Now we get to the weak link in this conception: The state of mind described here apparently typifies the Gaza population and also prevails among the diplomatic leadership of Hamas, inside and out. But the military wing is another story. It still believes that Israel only understands strength. This internal conflict between the diplomatic and military wings within Hamas can sometimes yield very strange results. Israel keeps close tabs on the Hamas issue but also copes with the domestic-Israeli side of the coin because here, too, opinions are still divided, despite Rivlin joining those in favor of direct negotiations with Hamas. We have to remember what happened only six years ago: At the conclusion of the Cast Lead campaign, Prime Minister Benjamin Netanyahu stood on the outskirts of Gaza and publicly stated that when he rose to power, he would topple the Hamas regime in the Gaza Strip once and for all.
The forbidden relationship between Israel and Hamas is taking place deep underground, while aboveground it’s business as usual. A few days ago on May 26, the quiet was disrupted: A rocket was fired from the Gaza Strip and landed on an open field in southern Israel. On June 3, another two rockets also landed without causing damage or inflicting casualties.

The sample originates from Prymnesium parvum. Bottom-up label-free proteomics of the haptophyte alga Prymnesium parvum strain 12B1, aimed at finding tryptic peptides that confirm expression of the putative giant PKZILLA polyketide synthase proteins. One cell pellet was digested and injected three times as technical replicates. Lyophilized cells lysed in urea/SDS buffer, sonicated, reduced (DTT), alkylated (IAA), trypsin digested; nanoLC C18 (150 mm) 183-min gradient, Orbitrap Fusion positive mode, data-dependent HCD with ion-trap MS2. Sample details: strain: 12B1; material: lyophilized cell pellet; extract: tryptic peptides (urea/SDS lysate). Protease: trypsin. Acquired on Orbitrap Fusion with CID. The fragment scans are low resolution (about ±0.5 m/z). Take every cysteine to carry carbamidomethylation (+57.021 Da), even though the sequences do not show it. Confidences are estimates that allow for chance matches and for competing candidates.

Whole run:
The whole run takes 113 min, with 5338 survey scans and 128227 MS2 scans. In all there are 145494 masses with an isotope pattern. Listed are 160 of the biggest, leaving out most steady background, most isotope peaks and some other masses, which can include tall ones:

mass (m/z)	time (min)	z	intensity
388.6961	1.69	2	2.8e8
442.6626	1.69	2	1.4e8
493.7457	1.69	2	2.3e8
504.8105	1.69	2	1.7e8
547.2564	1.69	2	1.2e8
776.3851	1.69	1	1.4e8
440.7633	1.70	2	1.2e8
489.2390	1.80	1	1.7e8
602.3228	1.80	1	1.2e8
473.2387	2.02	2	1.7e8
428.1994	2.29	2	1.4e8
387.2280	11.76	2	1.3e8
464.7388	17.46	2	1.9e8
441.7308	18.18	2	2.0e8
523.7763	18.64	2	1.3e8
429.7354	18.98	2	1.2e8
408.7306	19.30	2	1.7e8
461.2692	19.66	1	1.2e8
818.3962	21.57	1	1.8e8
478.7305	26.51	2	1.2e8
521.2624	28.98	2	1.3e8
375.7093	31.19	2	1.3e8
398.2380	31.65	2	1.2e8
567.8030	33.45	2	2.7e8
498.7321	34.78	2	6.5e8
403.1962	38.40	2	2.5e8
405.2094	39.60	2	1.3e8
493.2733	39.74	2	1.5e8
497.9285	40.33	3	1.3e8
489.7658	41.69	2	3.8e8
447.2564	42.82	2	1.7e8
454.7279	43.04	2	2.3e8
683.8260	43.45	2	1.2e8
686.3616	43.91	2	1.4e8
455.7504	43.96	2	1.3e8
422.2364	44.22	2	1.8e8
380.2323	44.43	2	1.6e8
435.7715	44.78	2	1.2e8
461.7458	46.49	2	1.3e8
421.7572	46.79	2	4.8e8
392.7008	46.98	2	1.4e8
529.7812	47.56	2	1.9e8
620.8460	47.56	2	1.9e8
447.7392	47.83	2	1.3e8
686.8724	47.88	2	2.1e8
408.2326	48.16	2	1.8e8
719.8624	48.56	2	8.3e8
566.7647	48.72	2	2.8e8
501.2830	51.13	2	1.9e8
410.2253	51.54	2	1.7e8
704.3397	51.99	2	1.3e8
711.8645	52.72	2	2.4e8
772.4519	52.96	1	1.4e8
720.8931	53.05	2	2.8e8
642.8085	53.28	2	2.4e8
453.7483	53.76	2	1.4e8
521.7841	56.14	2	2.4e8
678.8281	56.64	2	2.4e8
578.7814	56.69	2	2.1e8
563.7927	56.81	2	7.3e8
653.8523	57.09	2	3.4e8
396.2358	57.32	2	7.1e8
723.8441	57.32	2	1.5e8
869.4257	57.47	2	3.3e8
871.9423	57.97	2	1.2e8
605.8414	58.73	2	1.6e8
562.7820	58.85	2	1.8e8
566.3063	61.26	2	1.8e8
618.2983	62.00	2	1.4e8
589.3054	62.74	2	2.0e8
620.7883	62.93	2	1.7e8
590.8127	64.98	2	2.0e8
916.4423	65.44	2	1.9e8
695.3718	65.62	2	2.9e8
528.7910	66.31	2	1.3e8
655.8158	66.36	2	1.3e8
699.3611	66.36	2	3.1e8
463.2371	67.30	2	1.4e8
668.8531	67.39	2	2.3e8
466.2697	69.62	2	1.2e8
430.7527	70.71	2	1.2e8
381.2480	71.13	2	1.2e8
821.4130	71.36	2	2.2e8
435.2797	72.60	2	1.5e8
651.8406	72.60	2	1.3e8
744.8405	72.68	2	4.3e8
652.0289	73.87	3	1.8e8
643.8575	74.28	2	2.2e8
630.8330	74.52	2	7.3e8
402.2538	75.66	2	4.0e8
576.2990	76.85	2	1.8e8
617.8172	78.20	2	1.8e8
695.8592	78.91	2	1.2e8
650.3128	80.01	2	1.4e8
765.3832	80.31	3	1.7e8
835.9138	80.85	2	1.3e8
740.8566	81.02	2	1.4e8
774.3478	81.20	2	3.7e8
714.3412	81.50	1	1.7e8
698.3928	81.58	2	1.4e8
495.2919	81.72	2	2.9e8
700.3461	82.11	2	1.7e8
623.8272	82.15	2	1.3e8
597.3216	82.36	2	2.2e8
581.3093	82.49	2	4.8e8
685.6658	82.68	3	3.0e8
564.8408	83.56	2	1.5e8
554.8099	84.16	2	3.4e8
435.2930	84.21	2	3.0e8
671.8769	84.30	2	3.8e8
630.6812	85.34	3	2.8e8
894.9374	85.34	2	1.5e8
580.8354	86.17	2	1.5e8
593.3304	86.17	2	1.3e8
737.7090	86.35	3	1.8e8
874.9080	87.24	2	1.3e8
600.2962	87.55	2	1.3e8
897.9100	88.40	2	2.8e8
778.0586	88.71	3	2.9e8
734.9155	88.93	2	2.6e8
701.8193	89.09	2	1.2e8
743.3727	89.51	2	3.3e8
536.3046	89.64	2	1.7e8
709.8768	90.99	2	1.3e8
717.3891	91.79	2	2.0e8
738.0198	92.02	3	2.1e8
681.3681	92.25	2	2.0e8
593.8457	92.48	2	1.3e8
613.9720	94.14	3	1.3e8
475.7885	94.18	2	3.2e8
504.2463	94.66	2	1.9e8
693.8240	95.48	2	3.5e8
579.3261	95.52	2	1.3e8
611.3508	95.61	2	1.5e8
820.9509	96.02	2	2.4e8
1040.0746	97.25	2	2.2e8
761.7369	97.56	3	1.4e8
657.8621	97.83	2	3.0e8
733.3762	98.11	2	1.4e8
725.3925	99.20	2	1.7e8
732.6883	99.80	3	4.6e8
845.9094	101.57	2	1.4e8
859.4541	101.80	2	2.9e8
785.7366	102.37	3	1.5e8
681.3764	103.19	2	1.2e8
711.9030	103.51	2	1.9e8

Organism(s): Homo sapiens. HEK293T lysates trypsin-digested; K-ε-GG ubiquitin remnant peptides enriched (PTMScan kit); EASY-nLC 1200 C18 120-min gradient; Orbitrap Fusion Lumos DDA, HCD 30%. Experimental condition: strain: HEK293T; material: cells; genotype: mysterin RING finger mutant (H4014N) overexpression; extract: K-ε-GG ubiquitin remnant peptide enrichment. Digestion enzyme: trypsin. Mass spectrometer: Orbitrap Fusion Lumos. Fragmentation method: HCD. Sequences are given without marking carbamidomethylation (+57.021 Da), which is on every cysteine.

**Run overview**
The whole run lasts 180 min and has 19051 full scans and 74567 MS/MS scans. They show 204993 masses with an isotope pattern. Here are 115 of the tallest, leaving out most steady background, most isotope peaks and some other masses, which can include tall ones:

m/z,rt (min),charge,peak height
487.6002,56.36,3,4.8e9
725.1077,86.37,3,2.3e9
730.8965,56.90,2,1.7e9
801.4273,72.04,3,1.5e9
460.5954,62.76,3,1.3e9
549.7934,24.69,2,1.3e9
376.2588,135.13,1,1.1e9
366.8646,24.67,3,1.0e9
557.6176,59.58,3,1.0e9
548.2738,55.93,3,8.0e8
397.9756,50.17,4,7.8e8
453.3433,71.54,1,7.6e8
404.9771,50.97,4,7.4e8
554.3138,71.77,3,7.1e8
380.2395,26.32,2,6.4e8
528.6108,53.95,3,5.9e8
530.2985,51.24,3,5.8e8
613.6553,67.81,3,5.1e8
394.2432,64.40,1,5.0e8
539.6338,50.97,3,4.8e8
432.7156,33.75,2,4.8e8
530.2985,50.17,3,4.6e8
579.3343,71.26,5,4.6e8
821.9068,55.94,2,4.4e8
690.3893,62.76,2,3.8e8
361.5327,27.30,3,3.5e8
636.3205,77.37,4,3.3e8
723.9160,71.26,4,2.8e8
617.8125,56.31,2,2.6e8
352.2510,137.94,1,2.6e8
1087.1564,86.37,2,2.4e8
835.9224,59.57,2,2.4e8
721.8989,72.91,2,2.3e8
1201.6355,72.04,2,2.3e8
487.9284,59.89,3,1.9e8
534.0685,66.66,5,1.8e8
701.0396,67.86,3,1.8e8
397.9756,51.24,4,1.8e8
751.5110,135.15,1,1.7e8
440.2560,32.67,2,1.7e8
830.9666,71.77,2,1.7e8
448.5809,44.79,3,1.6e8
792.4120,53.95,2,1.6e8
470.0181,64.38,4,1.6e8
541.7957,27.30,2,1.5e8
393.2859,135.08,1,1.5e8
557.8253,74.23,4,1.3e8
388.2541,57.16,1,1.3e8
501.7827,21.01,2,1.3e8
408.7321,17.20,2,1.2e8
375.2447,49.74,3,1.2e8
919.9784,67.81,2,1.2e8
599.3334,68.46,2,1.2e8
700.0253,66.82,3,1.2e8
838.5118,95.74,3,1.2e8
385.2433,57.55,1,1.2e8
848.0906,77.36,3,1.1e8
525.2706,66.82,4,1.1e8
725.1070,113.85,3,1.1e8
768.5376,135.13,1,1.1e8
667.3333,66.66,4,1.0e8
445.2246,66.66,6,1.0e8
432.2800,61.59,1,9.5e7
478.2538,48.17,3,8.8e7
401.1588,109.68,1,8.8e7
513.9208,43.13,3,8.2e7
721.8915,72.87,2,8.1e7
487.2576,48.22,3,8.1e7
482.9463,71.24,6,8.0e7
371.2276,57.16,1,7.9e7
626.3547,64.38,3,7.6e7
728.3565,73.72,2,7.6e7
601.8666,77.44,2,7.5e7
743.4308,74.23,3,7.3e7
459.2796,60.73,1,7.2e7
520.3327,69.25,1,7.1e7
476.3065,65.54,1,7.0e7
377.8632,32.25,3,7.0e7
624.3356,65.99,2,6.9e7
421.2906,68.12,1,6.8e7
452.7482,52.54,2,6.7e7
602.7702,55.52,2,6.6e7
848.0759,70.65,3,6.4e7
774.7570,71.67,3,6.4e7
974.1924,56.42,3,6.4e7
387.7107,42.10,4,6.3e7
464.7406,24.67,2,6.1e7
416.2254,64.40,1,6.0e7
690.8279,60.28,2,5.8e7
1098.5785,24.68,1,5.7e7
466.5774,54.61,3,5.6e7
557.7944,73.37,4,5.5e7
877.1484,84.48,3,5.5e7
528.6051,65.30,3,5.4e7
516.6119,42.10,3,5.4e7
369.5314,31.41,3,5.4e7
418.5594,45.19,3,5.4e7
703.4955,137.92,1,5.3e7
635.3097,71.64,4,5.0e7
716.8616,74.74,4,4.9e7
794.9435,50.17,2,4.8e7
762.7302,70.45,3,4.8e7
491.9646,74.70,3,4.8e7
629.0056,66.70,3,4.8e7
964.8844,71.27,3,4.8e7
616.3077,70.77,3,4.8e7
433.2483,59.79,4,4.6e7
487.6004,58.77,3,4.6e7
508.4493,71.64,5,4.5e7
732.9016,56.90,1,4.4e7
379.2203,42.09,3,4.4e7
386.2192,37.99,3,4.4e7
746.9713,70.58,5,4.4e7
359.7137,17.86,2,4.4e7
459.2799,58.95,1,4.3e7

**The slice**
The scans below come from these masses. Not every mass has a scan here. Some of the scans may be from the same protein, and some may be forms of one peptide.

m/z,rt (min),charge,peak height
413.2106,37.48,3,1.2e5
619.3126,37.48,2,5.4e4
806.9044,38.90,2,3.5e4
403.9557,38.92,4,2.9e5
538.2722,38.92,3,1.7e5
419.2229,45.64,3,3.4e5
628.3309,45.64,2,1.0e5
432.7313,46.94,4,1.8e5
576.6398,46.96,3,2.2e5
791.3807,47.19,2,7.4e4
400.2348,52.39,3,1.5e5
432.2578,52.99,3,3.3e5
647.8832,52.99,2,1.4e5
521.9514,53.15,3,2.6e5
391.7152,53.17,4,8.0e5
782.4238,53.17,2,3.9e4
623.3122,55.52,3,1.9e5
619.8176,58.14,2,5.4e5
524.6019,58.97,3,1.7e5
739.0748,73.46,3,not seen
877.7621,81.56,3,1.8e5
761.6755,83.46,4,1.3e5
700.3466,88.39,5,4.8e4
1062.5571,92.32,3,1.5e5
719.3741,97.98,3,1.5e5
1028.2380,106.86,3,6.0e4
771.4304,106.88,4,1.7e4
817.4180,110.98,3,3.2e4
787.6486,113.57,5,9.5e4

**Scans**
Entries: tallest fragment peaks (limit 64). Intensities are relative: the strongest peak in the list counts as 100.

The real damage from rocket fire is on the public at large. The million Israeli civilians who live in the south hoped to enjoy peace and quiet after Operation Protective Edge and to not have to conduct their lives in constant worry over air raid sirens and sprints to the shelters. Now we get the impression that they are starting to adjust to this reality. Several times this week, Ya’alon declared that Israel “will not allow sporadic rocket fire from Gaza to resume” nor this situation to continue. But statements are one thing, and reality is another. In the two most recent incidents, the air force attacked what it labeled as “terror infrastructure” targets in the Gaza Strip. But within Israel, these assaults were dubbed “real estate attacks” because they had no effect and no deterrence value.
The rockets were fired from Gaza by “rogue groups,” mainly Salafists associated with IS who are challenging Hamas rule in Gaza. This puts Israel in a dilemma common to the Middle East, placing the responsibility on Hamas because it has no alternative. Hamas is the sovereign entity in the Gaza Strip. On the other hand, Israel is not interested in toppling Hamas because in its absence, IS might take control. Therefore, Israel has no real defense against the sporadic rocket fire beyond its recurrent threats against Hamas. And Hamas needs no reminders, because the organization is painfully aware of its unstable position in Gaza and the creeping expansion of the extremists.
As strange as it seems, Hamas is becoming Israel’s ally in Gaza. “What we need in Gaza,” said a senior officer this week in a briefing to the Israeli media, “is a clear-cut address.” This address, at least for the time being, is Hamas. While this is a problematic, unruly, violent and unpredictable entity, all the parties are well aware that any change of address will make the situation even worse.